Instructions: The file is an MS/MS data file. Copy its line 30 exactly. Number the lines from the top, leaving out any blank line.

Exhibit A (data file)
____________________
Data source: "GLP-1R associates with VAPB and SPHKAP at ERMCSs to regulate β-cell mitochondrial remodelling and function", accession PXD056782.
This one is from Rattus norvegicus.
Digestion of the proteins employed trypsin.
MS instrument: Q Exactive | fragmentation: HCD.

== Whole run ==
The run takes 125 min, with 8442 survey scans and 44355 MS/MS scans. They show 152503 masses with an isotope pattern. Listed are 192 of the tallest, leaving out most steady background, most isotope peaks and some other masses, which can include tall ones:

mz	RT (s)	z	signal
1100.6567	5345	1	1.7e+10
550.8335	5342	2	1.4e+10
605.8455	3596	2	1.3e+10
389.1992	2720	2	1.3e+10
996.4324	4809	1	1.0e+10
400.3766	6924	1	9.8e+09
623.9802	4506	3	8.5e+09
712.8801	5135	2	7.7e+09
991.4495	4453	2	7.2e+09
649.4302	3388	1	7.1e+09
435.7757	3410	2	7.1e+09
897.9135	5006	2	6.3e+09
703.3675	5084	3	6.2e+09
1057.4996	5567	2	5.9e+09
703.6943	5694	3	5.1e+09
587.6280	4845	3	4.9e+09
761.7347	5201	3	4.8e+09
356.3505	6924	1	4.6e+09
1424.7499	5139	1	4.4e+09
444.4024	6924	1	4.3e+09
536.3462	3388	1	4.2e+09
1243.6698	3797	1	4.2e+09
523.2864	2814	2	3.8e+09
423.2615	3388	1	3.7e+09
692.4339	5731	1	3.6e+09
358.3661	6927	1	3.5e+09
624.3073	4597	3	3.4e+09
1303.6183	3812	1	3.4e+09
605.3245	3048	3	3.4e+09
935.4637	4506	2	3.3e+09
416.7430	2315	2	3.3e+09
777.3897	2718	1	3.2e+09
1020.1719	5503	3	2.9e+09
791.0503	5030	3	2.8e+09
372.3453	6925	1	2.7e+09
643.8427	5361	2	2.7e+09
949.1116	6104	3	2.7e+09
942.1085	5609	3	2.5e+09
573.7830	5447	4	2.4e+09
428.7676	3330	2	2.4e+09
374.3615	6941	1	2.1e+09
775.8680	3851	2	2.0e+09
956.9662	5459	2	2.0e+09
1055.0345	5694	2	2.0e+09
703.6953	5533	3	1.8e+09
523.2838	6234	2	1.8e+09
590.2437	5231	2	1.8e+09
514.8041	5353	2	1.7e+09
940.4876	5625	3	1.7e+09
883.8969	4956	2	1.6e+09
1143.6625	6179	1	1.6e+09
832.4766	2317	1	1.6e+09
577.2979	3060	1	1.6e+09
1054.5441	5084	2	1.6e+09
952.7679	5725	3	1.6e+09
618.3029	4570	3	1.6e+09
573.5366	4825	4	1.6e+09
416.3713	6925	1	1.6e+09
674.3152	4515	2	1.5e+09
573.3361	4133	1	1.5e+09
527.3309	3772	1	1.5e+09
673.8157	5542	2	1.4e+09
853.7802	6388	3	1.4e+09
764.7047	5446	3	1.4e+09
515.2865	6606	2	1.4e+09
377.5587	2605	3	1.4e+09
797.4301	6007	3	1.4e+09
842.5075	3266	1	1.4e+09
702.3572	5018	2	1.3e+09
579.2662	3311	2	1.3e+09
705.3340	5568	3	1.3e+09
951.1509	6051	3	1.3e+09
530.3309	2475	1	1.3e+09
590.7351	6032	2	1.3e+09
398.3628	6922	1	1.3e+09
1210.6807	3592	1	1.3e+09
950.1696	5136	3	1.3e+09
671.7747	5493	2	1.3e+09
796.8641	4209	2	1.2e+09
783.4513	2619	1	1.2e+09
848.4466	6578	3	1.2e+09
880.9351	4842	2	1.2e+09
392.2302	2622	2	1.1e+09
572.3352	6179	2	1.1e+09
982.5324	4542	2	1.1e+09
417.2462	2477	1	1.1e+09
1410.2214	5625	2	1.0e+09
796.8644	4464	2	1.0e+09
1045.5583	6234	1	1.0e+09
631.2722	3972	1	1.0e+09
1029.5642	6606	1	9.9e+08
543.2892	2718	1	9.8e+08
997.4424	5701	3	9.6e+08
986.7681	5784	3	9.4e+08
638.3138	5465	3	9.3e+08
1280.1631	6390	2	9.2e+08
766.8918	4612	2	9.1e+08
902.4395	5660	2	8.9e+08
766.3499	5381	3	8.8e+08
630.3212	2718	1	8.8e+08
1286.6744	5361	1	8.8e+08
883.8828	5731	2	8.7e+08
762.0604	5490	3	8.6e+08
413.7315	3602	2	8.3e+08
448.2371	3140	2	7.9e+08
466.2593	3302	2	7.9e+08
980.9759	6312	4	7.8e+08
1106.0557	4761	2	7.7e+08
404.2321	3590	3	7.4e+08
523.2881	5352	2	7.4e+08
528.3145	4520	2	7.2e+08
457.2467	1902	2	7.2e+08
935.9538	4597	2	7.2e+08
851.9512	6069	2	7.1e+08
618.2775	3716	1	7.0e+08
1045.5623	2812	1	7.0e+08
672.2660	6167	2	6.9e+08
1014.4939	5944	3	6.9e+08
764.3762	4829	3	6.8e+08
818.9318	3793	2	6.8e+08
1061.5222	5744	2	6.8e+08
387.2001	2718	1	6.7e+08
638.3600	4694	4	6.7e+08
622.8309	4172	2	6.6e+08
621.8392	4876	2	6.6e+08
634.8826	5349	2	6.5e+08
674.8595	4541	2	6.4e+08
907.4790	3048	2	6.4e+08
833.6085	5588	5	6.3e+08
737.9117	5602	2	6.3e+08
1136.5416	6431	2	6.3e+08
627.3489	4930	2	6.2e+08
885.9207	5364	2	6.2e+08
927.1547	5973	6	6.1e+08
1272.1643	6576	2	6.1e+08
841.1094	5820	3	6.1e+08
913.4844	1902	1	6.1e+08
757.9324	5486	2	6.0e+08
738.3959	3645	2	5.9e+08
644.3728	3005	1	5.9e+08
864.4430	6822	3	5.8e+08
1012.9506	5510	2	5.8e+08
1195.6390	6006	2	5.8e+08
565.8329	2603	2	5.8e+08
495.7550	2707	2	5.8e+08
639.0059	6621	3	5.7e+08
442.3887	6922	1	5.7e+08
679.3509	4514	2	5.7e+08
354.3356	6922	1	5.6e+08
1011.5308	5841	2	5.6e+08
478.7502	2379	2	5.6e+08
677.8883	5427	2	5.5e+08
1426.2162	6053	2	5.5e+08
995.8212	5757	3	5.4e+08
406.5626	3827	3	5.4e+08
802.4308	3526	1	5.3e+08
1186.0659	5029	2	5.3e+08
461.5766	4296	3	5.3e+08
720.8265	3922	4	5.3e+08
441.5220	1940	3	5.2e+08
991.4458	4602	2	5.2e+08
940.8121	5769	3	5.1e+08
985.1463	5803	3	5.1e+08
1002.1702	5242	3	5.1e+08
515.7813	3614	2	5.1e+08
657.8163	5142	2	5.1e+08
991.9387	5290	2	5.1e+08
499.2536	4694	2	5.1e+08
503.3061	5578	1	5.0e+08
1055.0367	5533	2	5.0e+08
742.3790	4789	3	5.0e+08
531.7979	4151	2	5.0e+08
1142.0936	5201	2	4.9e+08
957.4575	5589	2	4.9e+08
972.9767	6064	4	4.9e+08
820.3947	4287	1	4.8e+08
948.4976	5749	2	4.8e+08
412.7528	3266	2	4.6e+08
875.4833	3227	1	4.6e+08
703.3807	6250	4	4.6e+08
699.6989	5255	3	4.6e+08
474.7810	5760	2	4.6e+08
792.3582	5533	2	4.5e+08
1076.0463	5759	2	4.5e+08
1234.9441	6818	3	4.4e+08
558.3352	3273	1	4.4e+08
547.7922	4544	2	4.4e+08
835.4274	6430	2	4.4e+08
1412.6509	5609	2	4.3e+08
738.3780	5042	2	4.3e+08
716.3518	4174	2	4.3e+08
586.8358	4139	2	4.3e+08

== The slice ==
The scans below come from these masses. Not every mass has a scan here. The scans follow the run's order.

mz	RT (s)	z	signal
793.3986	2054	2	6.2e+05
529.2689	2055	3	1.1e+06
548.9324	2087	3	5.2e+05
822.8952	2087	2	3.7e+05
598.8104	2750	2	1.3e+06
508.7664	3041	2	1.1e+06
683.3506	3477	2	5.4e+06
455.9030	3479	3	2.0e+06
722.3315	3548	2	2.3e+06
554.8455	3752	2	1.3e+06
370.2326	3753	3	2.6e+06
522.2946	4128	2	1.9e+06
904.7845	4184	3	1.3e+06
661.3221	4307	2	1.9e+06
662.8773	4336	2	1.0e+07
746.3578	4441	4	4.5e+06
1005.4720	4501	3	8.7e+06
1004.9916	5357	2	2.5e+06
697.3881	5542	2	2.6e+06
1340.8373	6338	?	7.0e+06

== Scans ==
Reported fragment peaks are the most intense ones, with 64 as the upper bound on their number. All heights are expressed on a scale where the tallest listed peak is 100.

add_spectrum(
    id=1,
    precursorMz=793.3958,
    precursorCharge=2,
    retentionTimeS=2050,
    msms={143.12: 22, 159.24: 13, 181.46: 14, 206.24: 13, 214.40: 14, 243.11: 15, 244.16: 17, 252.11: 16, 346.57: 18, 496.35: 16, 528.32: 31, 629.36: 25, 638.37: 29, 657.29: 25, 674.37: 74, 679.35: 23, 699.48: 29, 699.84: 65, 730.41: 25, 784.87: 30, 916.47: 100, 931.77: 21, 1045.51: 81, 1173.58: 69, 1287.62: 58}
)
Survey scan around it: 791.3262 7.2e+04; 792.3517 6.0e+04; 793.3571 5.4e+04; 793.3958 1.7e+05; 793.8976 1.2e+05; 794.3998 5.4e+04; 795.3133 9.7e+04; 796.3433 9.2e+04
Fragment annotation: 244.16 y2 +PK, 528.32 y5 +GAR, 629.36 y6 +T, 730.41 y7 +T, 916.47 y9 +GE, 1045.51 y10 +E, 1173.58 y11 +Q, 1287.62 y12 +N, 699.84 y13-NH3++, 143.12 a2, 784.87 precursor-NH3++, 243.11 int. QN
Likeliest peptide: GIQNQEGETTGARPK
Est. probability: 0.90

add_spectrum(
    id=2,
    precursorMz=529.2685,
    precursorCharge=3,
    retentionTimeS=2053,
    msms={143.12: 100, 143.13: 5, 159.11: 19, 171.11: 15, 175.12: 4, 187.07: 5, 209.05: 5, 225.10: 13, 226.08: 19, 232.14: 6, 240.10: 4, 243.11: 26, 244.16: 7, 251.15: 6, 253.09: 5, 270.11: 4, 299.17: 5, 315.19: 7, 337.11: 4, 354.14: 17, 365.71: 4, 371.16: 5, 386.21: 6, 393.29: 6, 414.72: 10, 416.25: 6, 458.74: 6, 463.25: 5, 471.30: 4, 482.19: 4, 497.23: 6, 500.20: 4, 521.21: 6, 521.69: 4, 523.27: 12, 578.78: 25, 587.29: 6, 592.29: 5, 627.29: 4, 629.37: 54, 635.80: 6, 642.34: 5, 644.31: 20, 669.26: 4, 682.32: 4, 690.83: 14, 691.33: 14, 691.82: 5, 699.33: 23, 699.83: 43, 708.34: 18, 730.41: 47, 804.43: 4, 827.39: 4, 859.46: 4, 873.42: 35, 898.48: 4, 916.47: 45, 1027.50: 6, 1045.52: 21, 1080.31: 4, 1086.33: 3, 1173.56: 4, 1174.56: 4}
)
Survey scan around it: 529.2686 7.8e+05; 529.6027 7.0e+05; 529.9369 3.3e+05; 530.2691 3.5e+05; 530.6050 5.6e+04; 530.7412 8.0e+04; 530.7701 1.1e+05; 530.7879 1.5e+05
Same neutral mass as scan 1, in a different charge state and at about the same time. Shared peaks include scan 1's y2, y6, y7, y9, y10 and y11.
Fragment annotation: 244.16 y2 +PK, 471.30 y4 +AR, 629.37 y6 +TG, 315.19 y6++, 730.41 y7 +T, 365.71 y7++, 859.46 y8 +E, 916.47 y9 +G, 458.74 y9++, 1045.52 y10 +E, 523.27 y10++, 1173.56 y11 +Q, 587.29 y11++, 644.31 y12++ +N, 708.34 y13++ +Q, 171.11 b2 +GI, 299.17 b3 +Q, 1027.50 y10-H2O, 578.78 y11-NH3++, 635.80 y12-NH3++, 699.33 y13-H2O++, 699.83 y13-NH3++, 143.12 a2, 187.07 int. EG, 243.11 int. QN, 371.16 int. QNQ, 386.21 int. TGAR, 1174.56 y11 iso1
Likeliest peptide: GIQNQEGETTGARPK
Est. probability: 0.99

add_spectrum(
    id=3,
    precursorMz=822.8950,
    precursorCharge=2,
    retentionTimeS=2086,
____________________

523.2864	2814	2	3.8e+09